Let the Ponies Out

oh papa, to have you drift up, some part of you drift up through

water through

fresh water into the teal plate of sky soaking foothills, papa,

to have your breath leave, escape you, escape the

weight of bone, muscle and organ, escape you, to rise up, to loft,

till you are all breath filling the room, rising, escaping the white,

the white

sheets, airborne, taken in a gust of wind and unbridled ponies,

let the ponies

out, I would open that gate if I could find it, if there was one

to let you go, to drift up into, out, out

of this experiment into the dome of all breath and wind and

reappear in the sound of the first year’s thunder with

Chigayow cutting the clouds over your eyes expanding, wafting,

wings

of a bird over fields, fat ponies, spruce, birch and poplar, circling

wider than that tight square sanitized whiteness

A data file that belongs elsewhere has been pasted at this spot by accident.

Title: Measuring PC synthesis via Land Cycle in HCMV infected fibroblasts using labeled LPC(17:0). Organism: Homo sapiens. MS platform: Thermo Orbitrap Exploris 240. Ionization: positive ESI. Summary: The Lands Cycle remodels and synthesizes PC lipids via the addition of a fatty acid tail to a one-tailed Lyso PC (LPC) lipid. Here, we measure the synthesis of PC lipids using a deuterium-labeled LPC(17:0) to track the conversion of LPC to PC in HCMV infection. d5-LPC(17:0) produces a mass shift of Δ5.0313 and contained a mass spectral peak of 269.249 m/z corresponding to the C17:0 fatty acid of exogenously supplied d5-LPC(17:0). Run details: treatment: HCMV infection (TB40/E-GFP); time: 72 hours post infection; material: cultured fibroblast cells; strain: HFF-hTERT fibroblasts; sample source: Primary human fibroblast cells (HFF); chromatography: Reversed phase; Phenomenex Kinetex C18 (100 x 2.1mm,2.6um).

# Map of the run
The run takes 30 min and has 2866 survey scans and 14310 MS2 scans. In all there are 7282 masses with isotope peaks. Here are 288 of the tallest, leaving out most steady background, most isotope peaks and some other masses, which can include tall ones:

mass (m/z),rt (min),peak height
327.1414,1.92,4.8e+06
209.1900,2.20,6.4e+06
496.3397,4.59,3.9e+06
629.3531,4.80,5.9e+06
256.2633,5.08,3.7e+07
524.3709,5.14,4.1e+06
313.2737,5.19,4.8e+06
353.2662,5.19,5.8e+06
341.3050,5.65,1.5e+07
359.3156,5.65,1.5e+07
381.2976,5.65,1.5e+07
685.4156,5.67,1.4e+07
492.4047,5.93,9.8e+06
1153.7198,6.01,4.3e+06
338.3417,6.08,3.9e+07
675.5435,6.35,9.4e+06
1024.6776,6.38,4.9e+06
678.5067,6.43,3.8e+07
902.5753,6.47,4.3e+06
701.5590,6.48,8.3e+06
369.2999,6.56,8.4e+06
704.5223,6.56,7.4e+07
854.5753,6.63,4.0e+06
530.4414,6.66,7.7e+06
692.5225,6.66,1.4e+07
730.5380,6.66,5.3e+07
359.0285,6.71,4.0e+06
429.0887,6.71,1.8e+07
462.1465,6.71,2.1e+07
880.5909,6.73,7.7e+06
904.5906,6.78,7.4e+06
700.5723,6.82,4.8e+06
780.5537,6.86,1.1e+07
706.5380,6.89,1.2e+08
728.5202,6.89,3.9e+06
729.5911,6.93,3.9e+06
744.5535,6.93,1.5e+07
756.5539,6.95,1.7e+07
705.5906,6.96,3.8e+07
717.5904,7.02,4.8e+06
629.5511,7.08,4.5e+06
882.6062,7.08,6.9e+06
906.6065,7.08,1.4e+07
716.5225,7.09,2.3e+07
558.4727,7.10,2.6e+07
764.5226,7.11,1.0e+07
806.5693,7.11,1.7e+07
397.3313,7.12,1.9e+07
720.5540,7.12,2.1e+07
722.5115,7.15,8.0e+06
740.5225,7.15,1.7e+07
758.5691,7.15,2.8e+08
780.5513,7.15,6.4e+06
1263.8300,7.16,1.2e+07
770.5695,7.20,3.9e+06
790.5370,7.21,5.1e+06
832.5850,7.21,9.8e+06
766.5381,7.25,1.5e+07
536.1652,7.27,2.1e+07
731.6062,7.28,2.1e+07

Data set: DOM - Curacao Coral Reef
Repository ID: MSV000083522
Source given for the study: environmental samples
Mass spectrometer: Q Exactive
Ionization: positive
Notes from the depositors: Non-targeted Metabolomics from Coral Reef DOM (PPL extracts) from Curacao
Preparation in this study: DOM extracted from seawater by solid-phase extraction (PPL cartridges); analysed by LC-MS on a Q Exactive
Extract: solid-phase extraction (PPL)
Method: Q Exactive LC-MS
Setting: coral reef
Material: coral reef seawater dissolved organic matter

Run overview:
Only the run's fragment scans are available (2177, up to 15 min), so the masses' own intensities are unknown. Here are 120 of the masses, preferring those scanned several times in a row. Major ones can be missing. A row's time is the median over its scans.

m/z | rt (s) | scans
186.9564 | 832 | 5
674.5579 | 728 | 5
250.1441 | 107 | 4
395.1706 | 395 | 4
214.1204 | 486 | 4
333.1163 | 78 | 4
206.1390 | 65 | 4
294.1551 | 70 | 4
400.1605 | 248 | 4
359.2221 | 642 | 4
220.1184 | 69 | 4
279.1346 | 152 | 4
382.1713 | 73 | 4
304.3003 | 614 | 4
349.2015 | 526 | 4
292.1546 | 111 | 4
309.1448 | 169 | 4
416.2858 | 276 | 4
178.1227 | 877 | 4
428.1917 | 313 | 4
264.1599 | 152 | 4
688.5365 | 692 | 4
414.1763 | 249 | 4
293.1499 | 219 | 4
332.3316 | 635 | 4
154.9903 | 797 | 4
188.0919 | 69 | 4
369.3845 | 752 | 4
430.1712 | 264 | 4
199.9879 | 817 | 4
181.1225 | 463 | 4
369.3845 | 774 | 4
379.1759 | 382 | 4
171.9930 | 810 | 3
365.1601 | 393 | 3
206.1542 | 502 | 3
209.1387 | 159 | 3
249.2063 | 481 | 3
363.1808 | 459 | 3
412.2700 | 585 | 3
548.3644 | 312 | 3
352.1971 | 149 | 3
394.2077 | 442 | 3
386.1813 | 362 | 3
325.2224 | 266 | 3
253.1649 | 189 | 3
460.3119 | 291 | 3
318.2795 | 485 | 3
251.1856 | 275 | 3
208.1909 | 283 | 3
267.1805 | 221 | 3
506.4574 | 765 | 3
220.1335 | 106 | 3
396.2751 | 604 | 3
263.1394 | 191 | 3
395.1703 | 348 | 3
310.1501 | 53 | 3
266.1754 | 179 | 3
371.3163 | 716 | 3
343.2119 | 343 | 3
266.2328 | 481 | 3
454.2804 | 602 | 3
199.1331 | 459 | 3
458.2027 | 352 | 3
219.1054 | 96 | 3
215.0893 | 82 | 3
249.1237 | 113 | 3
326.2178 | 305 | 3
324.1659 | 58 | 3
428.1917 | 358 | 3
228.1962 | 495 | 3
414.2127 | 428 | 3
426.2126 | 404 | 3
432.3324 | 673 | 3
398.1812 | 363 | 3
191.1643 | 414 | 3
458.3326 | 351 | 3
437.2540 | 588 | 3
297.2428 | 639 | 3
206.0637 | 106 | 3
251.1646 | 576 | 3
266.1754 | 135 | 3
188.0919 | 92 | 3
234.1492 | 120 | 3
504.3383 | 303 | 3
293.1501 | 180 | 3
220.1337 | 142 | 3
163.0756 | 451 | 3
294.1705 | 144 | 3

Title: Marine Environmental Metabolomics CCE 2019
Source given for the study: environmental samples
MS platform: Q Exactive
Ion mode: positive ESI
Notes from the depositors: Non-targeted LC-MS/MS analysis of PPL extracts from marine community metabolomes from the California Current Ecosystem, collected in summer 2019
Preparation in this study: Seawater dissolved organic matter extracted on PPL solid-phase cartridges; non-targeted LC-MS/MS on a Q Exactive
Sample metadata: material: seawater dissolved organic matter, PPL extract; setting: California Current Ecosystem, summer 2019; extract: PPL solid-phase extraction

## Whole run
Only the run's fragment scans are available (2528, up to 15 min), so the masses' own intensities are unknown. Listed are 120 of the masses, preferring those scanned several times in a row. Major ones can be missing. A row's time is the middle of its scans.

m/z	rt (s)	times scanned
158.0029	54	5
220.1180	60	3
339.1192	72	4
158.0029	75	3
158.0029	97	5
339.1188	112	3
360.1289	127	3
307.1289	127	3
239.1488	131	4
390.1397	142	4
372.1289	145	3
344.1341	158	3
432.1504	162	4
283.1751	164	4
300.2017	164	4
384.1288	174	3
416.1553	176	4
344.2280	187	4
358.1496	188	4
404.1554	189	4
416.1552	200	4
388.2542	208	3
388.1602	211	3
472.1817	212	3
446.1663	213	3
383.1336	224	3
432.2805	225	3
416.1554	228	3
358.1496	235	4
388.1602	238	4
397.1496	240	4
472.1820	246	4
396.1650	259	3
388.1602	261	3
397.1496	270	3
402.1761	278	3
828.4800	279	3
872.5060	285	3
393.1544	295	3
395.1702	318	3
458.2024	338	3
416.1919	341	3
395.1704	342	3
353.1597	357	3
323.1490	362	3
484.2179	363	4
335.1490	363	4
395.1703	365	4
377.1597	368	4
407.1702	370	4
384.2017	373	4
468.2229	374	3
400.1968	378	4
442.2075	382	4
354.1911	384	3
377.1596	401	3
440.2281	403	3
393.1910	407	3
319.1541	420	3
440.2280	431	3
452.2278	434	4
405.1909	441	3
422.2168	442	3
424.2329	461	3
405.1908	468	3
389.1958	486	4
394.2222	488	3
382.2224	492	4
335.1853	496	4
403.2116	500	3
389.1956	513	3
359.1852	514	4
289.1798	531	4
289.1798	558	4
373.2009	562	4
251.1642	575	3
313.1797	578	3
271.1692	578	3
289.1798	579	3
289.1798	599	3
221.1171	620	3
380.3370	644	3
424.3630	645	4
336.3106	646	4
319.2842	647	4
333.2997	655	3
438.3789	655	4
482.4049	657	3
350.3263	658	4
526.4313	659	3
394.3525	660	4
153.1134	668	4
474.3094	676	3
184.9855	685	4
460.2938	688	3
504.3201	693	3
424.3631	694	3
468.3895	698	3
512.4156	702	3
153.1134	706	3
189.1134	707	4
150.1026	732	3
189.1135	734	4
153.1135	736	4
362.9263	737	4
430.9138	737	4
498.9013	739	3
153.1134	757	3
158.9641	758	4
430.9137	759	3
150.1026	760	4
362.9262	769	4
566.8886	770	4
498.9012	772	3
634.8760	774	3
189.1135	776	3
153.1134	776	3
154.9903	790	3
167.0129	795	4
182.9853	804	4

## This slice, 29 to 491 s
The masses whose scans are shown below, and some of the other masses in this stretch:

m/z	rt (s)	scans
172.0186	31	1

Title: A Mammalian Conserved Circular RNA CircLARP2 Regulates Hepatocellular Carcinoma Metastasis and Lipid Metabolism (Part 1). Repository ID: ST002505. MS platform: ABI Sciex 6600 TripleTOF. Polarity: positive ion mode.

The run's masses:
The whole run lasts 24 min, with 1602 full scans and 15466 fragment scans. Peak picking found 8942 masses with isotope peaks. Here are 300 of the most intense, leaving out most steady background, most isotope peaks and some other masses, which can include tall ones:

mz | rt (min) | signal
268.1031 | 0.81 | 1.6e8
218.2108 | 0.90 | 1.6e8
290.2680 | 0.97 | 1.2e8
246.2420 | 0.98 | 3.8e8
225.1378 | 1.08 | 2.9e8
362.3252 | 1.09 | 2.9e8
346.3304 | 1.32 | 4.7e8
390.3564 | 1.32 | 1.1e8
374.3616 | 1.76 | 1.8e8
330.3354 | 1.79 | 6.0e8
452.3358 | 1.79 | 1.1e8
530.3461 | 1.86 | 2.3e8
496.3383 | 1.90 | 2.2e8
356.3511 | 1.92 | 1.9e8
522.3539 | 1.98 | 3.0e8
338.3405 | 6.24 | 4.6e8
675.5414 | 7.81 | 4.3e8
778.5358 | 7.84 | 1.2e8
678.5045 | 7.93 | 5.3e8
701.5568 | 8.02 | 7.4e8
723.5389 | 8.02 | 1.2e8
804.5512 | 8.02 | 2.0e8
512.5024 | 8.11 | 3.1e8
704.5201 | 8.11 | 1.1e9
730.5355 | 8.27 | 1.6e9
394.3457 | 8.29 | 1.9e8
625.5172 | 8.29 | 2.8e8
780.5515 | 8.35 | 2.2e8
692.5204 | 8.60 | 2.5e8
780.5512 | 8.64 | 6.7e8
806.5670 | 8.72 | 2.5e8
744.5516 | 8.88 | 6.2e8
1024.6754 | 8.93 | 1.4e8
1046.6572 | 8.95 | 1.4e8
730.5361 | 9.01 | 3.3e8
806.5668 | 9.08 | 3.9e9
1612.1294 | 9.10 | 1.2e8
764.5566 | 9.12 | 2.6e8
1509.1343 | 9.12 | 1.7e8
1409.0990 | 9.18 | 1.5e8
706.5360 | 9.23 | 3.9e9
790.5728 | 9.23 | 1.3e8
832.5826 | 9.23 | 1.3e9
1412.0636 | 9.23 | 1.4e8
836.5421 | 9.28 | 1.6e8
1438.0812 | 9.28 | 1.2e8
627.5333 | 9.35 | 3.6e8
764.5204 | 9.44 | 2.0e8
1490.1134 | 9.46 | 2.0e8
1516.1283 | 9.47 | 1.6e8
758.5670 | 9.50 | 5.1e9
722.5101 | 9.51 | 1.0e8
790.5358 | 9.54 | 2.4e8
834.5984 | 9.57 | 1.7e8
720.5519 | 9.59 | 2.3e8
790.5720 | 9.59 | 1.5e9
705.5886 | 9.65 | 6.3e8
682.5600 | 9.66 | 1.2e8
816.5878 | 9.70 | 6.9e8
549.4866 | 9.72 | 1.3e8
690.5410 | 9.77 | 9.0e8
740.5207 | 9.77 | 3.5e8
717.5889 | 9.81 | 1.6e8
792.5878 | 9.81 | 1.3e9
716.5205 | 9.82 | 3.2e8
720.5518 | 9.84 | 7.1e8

you breathe in, if you could just stop breathing you could

escape, go anywhere, blow, tumble in the prairie grass,

bloom in the face of crocuses

appear in the smell of cedar dust off a saw

in the smell of thick leather

in the whistlng sounds of the trees

in the far off sound of a chainsaw or someone chopping wood

in the smooth curve of a felt hat, in unbridled ponies

Marilyn Dumont, “Let the Ponies Out” from A Really Good Brown Girl. Copyright © 1996 by Brick Books. Reprinted by permission of the publisher and author.

Source: An Anthology of Canadian Native Literature in English, 4th ed. (Oxford University Press, 2013)